Cultural competency is of special interest to international social workers. It refers to the ability to effectively work with people from other cultures, either clients or colleagues, through acceptance, adaptation, and integration.
I try to regularly reflect on my practice so that I can learn from my experiences. Lately I’ve been considering my own cultural competence. How am I doing? How can I tell how I’m doing?
I’m currently volunteering in Asia, and I’ve found the reflection process to be difficult.
Let’s take the simple question of “how can I tell how I’m doing?” I know that I’m in a deeply hierarchical culture which impacts how people relate to one another. I must ask: Is the feedback I’m receiving related to my work, or is it related to culturally prescribed ways of interacting? For example, when someone tells me that the training I gave was helpful, is that because it was helpful or because there’s a cultural value around being deferential to those “above” you?
The above question is related to the skill of cultural competency. I can acquire knowledge about the culture and learn the behaviors and style of communication that is appropriate.
For me the more challenging aspect is the way of being aspect of cultural competency.
We usually associate the concept of “competence” with positive feeling states such as calmness, confidence, ease, and effortlessness. In my experience, the feelings that arise during this learning process are vulnerability, disorientation, discomfort, confusion, and surprise. The challenge for me has been to remain curious and open even when experiencing emotional states that push me to withdraw.
I attribute this reaction to a few things.
First, I felt very competent when working in the US. The work was rewarding, and I felt effective. In another cultural context, though, some of the skills I’d used in the past are either ineffective or counterproductive. For example, directly addressing conflict could be perceived as “shaming” regardless of how gently you approach the interaction.
Second, it’s very easy to make incorrect assumptions. In an effort to assess, plan, and “get to work” you move ahead not realizing that you’re operating within your own biases. A process that appears ineffective might actually be working, but in a way that you don’t see or understand. For example, when I started working in Bhutan, I was alarmed to find that the outpatient clinic did not keep client records. Later I learned that, in Bhutan, patients keep their own medical records. They carry a notebook to each appointment in which their providers write notes.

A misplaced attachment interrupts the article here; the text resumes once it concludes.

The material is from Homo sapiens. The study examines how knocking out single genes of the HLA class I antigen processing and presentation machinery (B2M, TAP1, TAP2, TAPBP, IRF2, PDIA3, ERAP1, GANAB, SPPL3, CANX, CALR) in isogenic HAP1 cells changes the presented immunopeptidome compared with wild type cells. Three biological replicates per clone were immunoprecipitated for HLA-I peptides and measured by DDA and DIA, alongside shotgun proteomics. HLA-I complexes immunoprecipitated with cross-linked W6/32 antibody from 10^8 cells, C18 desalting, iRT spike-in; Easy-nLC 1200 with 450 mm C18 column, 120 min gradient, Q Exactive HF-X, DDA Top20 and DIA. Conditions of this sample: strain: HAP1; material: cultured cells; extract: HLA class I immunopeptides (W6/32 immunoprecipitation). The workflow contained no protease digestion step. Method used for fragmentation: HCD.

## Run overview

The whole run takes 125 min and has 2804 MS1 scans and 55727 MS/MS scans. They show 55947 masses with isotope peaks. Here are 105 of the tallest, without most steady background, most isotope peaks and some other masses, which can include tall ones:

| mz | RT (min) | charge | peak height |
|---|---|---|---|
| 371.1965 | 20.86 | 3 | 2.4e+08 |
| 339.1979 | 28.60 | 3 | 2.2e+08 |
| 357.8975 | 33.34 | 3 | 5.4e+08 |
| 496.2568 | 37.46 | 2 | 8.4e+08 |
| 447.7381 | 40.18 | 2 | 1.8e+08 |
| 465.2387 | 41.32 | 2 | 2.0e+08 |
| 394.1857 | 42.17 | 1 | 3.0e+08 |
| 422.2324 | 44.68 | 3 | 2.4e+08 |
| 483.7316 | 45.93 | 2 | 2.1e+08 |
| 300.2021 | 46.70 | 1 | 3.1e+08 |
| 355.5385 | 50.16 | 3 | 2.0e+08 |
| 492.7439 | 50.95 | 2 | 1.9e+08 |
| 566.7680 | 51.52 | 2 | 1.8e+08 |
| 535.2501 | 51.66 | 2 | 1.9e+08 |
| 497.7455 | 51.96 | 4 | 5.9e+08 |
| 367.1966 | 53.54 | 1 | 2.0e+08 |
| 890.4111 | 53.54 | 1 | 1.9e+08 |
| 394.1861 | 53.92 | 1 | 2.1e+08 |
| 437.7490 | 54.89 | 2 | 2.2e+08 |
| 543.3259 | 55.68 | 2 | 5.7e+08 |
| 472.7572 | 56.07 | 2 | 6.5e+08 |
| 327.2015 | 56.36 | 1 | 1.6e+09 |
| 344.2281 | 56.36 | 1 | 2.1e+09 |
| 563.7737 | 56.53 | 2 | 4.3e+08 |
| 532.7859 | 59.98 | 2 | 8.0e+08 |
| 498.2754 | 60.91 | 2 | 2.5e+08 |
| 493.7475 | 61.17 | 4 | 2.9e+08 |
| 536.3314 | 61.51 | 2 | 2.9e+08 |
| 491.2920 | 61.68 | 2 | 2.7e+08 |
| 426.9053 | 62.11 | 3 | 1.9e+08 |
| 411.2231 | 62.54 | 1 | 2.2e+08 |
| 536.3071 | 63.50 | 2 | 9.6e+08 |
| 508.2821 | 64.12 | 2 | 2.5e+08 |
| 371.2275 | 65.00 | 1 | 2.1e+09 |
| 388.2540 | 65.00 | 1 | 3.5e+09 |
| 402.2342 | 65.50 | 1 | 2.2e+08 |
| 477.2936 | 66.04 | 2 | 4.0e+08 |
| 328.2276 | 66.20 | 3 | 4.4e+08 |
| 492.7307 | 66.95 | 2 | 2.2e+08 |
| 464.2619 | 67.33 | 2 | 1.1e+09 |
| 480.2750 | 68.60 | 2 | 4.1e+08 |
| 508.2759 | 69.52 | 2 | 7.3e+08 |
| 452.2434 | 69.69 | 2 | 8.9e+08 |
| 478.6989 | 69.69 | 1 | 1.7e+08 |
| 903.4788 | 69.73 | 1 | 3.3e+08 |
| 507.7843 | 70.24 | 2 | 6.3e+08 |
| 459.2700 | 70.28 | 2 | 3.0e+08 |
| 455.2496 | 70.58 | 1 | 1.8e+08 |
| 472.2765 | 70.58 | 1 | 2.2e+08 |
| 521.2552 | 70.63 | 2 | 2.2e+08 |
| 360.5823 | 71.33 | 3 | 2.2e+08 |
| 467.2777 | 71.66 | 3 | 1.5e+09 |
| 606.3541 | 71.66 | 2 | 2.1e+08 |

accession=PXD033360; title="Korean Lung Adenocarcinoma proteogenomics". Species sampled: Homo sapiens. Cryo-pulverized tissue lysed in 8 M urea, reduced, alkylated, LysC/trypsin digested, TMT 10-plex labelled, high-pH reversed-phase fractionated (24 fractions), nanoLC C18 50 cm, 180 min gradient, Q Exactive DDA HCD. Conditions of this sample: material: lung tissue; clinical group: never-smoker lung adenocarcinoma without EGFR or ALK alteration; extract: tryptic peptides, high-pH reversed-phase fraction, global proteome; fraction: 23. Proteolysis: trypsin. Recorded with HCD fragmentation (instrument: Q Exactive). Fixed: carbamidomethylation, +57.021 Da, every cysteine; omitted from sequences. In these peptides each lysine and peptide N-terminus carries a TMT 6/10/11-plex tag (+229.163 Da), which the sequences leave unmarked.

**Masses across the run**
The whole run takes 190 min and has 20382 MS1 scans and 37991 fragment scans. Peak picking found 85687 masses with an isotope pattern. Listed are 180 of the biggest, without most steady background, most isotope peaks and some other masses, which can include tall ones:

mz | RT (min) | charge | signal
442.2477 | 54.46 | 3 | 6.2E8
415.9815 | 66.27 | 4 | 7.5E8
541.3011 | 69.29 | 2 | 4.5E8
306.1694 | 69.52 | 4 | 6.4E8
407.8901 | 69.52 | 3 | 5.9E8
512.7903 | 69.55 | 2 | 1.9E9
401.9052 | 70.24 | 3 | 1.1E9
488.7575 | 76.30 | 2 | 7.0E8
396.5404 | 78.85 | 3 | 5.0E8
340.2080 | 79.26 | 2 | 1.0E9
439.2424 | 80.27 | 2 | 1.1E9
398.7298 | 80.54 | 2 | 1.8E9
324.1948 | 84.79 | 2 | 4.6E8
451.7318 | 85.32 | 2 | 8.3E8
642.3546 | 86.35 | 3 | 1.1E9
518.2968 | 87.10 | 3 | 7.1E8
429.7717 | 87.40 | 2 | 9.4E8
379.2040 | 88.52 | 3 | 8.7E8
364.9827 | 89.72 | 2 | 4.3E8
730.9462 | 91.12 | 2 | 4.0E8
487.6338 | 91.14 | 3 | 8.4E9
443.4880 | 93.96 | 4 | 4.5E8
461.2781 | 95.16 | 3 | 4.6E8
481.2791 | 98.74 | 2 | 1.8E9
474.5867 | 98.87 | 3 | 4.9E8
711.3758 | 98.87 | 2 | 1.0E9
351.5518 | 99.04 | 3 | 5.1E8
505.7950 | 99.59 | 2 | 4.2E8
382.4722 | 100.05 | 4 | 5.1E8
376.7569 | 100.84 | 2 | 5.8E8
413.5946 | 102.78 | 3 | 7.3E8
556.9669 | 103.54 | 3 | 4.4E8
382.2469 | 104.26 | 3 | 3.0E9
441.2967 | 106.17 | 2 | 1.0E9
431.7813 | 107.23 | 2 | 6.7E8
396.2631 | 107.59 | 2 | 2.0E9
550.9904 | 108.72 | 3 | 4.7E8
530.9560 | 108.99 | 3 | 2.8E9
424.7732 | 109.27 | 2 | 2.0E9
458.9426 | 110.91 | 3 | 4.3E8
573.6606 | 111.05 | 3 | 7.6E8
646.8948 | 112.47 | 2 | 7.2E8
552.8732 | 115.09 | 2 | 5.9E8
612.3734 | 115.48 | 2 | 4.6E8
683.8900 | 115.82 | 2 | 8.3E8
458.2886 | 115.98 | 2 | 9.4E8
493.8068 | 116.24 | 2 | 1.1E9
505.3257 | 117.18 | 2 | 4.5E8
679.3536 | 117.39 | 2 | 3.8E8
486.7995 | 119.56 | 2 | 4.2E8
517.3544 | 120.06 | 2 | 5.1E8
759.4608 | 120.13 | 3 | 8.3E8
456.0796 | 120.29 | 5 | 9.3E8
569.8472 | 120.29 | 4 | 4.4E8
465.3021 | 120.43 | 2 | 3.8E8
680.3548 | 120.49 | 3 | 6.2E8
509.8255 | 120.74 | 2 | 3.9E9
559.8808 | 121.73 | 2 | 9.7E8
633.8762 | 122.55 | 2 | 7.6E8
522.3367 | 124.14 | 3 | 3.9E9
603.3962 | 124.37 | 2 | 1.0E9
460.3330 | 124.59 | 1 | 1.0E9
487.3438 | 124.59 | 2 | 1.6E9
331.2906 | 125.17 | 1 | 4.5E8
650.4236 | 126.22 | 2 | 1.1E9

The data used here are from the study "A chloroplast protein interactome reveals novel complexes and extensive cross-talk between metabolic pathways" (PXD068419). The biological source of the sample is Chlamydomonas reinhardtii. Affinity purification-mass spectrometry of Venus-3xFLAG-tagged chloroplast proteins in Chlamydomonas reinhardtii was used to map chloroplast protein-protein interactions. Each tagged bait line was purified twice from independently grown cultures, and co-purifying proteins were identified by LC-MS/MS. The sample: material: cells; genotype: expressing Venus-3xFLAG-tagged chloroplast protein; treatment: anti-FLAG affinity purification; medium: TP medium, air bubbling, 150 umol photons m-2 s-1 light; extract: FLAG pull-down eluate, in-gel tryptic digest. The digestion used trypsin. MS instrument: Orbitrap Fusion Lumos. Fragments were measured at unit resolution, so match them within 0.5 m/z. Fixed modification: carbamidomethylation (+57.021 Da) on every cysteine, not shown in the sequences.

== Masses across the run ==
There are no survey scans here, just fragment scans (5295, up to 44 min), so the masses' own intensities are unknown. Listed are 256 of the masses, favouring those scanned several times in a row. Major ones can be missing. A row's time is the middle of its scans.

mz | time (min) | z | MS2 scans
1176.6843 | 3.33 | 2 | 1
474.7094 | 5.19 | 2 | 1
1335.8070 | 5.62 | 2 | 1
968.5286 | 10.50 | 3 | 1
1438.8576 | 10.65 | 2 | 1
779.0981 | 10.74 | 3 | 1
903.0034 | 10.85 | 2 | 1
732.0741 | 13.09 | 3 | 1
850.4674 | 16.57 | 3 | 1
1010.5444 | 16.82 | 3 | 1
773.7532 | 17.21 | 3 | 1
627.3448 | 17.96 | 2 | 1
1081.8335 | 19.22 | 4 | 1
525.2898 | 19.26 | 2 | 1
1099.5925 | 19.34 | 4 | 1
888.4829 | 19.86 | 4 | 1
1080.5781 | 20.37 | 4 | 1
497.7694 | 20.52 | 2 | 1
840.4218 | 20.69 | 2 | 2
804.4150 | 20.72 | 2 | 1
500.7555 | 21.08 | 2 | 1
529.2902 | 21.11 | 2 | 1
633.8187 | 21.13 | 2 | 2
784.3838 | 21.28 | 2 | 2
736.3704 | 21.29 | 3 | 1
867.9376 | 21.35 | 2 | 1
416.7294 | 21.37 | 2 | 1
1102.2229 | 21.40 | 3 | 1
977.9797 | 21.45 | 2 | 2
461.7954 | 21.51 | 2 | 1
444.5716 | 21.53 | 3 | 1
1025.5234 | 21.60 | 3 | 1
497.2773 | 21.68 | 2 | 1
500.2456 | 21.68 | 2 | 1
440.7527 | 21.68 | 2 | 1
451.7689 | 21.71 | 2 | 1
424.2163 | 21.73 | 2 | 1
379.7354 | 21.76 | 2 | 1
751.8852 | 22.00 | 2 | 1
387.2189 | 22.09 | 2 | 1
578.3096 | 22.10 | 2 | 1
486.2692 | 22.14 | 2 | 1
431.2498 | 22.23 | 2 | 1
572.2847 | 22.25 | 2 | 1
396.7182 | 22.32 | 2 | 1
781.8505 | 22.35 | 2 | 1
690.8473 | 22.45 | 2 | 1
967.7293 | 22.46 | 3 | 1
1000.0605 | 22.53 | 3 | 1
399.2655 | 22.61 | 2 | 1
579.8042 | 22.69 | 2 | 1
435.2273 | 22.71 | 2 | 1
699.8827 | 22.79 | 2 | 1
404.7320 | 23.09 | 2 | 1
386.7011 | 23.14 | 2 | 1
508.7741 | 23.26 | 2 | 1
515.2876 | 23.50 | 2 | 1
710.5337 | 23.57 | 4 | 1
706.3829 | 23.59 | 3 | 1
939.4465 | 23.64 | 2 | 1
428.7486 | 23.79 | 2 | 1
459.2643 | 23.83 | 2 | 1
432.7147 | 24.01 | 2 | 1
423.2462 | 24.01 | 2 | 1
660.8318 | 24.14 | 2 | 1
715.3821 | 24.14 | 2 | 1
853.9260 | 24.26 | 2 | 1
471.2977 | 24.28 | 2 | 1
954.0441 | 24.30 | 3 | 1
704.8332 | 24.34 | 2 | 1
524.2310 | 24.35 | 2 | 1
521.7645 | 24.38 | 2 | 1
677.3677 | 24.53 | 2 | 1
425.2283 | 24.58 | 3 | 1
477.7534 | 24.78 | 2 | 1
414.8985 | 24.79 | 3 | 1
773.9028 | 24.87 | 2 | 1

Third, knowing what to attribute to culture is sometimes unclear. Culture is a multi-layered and dynamic range of attitudes, customs, and beliefs. Not only is there considerable variation within a culture, but also each person (or group of people) has his own unique characteristics. It takes time to know what can be attributed to culture versus the characteristics of one person, family, or office. This can be especially true for social workers who may develop a distorted understanding of the culture. For example, someone working in a domestic violence program could come to inaccurate conclusions about family life.
Despite all this, I find this learning process to be exciting and ultimately rewarding. Working in another culture provides insight into your own culture by way of contrast. What you assume to be universal is not. One by one, your own culturally bound ways of interpreting become apparent. You begin to define where your culture ends and where you begin. And you have choices—choices to experience life in new ways, to accept and to change.